1. Closed ED record review on 01/15/2014 for Patient #3 revealed a [AGE] year old female who (MDS) dated [DATE] at 1428 for complaints of "pain in her left calf starting yesterday. Feels the same a previous clott [sic] 2 months ago in the same leg." The patient was evaluated and discharged from the ED at 2213. Record review revealed a "REFUSAL OF TREATMENT" form dated 12/30/2013 at 1557. Review of the form revealed documentation of two (2) different patient's names (#3, #8) on the form. Review revealed Patient #3's name was handwritten on a blank line at the top of the form and a preprinted sticker with Patient #3's name, patient and medical record numbers, birth date, and date of service placed on the lower right bottom of the form. Further form review revealed "This is to certify that (name of Patient #3 hand written on a blank line), a patient at (hospital name) is refusing treatment... and/or leaving the hospital prior to evaluation... ." Further form review revealed the handwritten signature of Patient #8 (not Patient #3) on the Patient Signature line at the bottom of the form. Review of the form revealed Patient #8 signed the form at 1557. Further form review revealed RN #3 signed as witness to the form at 1557. Continued record review revealed Patient #3 did not leave the hospital prior to evaluation or refused treatment as indicated on the Refusal of Treatment Form in the ED medical record.
Closed ED record review on 1/16/2014 for Patient #8 revealed a [AGE] year old female who (MDS) dated [DATE] at 1333 for complaints of a fall down 4 steps the previous day with pain in her right knee since the fall. Review of the Emergency Department Triage Report revealed the patient was triaged at 1349 with vital signs documented on the Vital Signs Report at 1358. Further review revealed documentation by ED patient access staff (PAT #1) "pt left and signed out as AMA (against medical advice) @ (at) 17:00. Was thought to have been (Patient #3 name)." Further record review failed to reveal documentation in Patient #8's ED record of "A REFUSAL OF TREATMENT" form for the 12/30/2013 ED visit.
Interview with the Patient Access Supervisor on 01/15/2013 at 1600 revealed two patients (#3, #8) were in the ED at the same time with similar last names and Patient #3 was "incorrectly taken out of the system." Interview revealed "(Patient #8) was actually the patient who left." Interview confirmed Patient #8's and Patient #3's medical record contained inaccurate information. Interview confirmed Patient #8's ED medical record did not contain the "A REFUSAL OF TREATMENT" form signed by Patient #8 for the 12/30/2013 ED visit. Interview confirmed the form was placed in the ED medical record of Patient #3. Interview confirmed the form contained inaccurate patient names and demographic information.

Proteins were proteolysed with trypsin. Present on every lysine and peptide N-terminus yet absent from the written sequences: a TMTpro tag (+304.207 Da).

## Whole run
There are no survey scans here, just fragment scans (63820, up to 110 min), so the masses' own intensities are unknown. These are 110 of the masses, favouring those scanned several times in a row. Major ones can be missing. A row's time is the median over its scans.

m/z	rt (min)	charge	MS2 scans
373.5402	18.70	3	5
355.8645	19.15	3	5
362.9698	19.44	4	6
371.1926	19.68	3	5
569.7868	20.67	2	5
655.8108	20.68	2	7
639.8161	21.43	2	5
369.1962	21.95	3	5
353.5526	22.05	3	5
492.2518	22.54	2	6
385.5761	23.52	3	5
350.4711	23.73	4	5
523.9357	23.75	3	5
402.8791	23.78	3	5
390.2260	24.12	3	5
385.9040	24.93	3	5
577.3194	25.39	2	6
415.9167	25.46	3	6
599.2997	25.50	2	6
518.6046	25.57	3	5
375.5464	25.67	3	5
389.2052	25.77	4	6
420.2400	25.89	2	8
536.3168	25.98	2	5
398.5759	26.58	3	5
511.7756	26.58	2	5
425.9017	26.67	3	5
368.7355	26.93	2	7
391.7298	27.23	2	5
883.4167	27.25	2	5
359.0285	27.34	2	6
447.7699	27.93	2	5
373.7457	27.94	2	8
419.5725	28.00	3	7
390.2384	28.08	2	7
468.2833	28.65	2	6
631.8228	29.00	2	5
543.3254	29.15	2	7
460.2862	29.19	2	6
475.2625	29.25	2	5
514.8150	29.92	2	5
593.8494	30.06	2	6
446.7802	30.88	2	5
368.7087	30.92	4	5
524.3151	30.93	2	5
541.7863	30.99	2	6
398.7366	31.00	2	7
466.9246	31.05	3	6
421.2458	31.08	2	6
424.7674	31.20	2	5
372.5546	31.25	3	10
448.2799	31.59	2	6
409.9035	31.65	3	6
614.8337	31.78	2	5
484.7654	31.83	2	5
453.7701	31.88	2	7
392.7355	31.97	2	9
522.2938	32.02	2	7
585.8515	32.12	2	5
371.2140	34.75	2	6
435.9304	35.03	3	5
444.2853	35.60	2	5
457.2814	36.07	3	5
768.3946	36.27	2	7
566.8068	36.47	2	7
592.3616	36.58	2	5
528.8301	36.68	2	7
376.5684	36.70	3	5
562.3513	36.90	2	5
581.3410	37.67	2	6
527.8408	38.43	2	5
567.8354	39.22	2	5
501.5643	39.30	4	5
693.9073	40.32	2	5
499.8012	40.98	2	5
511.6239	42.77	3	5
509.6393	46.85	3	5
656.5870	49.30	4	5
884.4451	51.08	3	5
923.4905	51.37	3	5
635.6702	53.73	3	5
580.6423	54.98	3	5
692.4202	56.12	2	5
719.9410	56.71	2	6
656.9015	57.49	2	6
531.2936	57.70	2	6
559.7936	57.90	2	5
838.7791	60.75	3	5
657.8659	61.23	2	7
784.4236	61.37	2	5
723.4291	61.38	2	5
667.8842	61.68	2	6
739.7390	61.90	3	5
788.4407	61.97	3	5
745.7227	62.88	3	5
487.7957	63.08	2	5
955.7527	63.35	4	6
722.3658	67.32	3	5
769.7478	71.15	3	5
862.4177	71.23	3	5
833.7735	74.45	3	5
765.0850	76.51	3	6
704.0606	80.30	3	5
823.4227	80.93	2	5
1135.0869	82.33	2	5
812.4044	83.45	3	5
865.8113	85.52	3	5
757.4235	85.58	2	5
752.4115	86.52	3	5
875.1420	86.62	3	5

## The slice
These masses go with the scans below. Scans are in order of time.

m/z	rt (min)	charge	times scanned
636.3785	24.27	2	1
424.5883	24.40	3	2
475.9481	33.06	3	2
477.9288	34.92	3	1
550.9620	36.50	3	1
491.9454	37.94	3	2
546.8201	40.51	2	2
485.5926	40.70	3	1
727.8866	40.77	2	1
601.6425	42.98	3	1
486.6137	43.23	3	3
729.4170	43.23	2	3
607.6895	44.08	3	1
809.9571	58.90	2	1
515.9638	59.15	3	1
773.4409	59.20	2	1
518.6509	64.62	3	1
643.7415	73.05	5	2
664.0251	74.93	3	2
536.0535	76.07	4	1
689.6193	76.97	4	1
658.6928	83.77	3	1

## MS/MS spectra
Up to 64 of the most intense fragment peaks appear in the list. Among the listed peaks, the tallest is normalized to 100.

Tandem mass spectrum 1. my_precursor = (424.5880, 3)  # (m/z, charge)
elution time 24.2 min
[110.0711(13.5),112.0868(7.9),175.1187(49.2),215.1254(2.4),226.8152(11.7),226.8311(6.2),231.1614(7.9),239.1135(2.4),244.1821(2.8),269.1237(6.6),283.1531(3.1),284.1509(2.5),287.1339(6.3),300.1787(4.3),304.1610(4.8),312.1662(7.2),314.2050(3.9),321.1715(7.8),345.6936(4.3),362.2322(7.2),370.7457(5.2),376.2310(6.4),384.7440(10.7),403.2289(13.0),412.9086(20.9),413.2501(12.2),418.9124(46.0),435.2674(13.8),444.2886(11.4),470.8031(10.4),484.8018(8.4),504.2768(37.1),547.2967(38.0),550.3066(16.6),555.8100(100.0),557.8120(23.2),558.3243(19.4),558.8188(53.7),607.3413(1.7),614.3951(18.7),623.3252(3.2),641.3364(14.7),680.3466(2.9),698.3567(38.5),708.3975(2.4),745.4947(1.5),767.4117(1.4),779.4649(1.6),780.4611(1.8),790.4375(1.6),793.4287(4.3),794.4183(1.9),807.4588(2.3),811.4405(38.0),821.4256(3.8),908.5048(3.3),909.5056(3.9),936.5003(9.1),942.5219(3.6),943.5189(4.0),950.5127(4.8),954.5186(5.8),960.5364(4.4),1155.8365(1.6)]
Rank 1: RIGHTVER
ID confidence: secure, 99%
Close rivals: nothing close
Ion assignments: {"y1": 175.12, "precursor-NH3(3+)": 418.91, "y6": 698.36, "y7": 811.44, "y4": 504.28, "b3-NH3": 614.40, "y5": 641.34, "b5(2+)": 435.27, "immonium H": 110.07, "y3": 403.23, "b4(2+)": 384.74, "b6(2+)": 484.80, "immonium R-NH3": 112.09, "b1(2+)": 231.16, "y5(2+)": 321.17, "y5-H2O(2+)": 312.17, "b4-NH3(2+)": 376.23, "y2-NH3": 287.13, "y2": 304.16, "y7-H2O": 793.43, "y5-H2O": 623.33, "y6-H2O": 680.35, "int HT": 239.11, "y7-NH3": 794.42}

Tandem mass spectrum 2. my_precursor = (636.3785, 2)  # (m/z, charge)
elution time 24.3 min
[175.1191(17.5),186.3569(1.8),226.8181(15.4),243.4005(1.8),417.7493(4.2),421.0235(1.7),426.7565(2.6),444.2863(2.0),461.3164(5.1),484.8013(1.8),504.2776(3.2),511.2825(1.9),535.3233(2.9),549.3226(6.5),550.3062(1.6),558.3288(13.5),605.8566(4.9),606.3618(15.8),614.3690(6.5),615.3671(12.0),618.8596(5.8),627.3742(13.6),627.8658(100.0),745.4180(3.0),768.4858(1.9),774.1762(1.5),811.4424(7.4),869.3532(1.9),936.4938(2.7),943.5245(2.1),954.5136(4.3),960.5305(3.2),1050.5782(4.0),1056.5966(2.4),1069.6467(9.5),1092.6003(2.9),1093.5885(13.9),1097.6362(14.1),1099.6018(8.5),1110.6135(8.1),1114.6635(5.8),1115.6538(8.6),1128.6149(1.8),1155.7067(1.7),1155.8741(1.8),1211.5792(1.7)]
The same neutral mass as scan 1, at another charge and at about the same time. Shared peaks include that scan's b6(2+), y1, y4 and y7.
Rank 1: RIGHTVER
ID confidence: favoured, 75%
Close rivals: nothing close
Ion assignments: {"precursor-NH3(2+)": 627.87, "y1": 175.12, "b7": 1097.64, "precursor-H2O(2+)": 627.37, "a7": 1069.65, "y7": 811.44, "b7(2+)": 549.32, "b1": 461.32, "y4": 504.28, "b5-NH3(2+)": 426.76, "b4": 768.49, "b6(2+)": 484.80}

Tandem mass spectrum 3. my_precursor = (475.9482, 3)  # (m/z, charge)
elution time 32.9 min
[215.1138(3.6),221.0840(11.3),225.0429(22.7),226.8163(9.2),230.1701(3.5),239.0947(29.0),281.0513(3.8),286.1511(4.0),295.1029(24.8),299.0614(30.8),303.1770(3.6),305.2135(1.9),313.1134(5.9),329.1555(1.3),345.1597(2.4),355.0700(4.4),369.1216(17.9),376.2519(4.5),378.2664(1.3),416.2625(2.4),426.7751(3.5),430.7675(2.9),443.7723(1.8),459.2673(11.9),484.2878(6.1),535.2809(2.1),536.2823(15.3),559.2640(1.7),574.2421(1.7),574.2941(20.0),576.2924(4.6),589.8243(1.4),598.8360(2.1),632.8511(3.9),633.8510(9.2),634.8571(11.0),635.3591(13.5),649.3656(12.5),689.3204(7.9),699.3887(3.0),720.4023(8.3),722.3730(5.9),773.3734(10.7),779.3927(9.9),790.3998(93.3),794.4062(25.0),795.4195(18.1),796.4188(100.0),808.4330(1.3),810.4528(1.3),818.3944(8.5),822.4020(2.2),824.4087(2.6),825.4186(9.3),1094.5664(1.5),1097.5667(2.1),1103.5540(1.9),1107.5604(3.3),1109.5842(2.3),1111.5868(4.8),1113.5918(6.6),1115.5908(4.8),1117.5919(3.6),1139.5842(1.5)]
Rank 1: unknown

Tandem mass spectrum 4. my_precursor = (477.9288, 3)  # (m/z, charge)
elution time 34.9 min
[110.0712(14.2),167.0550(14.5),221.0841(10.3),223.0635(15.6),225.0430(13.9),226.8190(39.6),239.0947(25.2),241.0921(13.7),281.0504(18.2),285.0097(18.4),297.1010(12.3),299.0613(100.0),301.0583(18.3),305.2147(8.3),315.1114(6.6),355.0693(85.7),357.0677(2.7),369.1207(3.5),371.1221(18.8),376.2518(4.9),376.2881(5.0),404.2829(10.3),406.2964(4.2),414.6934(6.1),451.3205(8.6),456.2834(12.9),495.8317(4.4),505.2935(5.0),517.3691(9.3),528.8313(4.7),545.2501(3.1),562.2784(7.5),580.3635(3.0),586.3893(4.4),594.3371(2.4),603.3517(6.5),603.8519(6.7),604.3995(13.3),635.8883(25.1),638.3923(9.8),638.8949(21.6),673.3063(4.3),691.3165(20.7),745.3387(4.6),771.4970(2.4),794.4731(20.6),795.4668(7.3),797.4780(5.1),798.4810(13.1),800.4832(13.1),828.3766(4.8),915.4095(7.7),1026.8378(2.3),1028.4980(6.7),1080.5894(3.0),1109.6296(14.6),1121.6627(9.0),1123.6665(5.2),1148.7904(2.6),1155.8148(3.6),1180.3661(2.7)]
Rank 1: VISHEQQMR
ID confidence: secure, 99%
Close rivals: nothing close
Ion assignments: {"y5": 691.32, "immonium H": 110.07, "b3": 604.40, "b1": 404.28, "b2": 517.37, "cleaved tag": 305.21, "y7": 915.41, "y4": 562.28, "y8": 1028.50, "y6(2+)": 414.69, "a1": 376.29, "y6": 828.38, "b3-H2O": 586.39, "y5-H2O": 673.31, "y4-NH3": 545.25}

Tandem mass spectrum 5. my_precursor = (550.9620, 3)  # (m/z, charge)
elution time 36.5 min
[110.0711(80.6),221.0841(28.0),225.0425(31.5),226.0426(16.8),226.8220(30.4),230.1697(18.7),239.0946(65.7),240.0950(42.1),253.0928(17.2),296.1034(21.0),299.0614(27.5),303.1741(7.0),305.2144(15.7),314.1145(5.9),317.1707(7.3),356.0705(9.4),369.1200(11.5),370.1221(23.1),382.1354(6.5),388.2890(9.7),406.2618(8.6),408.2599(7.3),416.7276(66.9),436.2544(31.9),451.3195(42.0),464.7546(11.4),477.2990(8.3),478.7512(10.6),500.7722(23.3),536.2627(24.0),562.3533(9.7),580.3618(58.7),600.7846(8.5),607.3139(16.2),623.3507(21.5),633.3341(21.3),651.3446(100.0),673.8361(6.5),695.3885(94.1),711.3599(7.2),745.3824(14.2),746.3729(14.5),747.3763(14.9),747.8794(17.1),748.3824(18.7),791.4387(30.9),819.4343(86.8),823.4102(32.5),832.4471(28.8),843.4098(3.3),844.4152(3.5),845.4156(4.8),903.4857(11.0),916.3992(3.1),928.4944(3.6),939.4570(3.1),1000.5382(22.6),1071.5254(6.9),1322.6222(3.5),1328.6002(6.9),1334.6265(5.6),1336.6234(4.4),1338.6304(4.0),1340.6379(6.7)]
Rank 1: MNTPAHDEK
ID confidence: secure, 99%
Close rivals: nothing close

2. Closed ED record review on 01/15/2014 for Patient #3 revealed a [AGE] year old female who (MDS) dated [DATE] at 1428 for complaints of "pain in her left calf starting yesterday. Feels the same a previous clott [sic] 2 months ago in the same leg." The patient was evaluated and discharged from the ED at 2213. Review of electronic ED nursing documentation dated 12/30/2103 at 2112 revealed an 18 gauge IV (intravenous) catheter was started at 2050 by an ED staff member. Further review revealed "IV Site started by: (ED Staff #1 name), CNA (Certified Nursing Assistant)."
Interview on 12/16/2014 at 1030 with ED Staff #1 revealed he is not a CNA. Interview revealed he is an Emergency Medical Technician - Intermediate (EMT-I). Interview revealed he is an employee of the hospital and works in the ED. Interview revealed he can start IV's under the supervision of the ED physician or registered nurse. Interview revealed the RNs document in the ED record the IV starts, specifying the name of the individual starting the IV. Interview confirmed the professional credentials documented for ED Staff #1 in the ED record for Patient #3 were not correct and accurate.
Interview on 01/16/2014 with the ED Director revealed (ED Staff #1) is not a CNA, he is an EMT-I, with a job description allowing IV insertions. Interview revealed CNAs are not allowed to start IVs. Interview revealed this is a "computer issue." Interview confirmed Patient #3's ED record contained inaccurate documentation of ED Staff #1's professional credentials.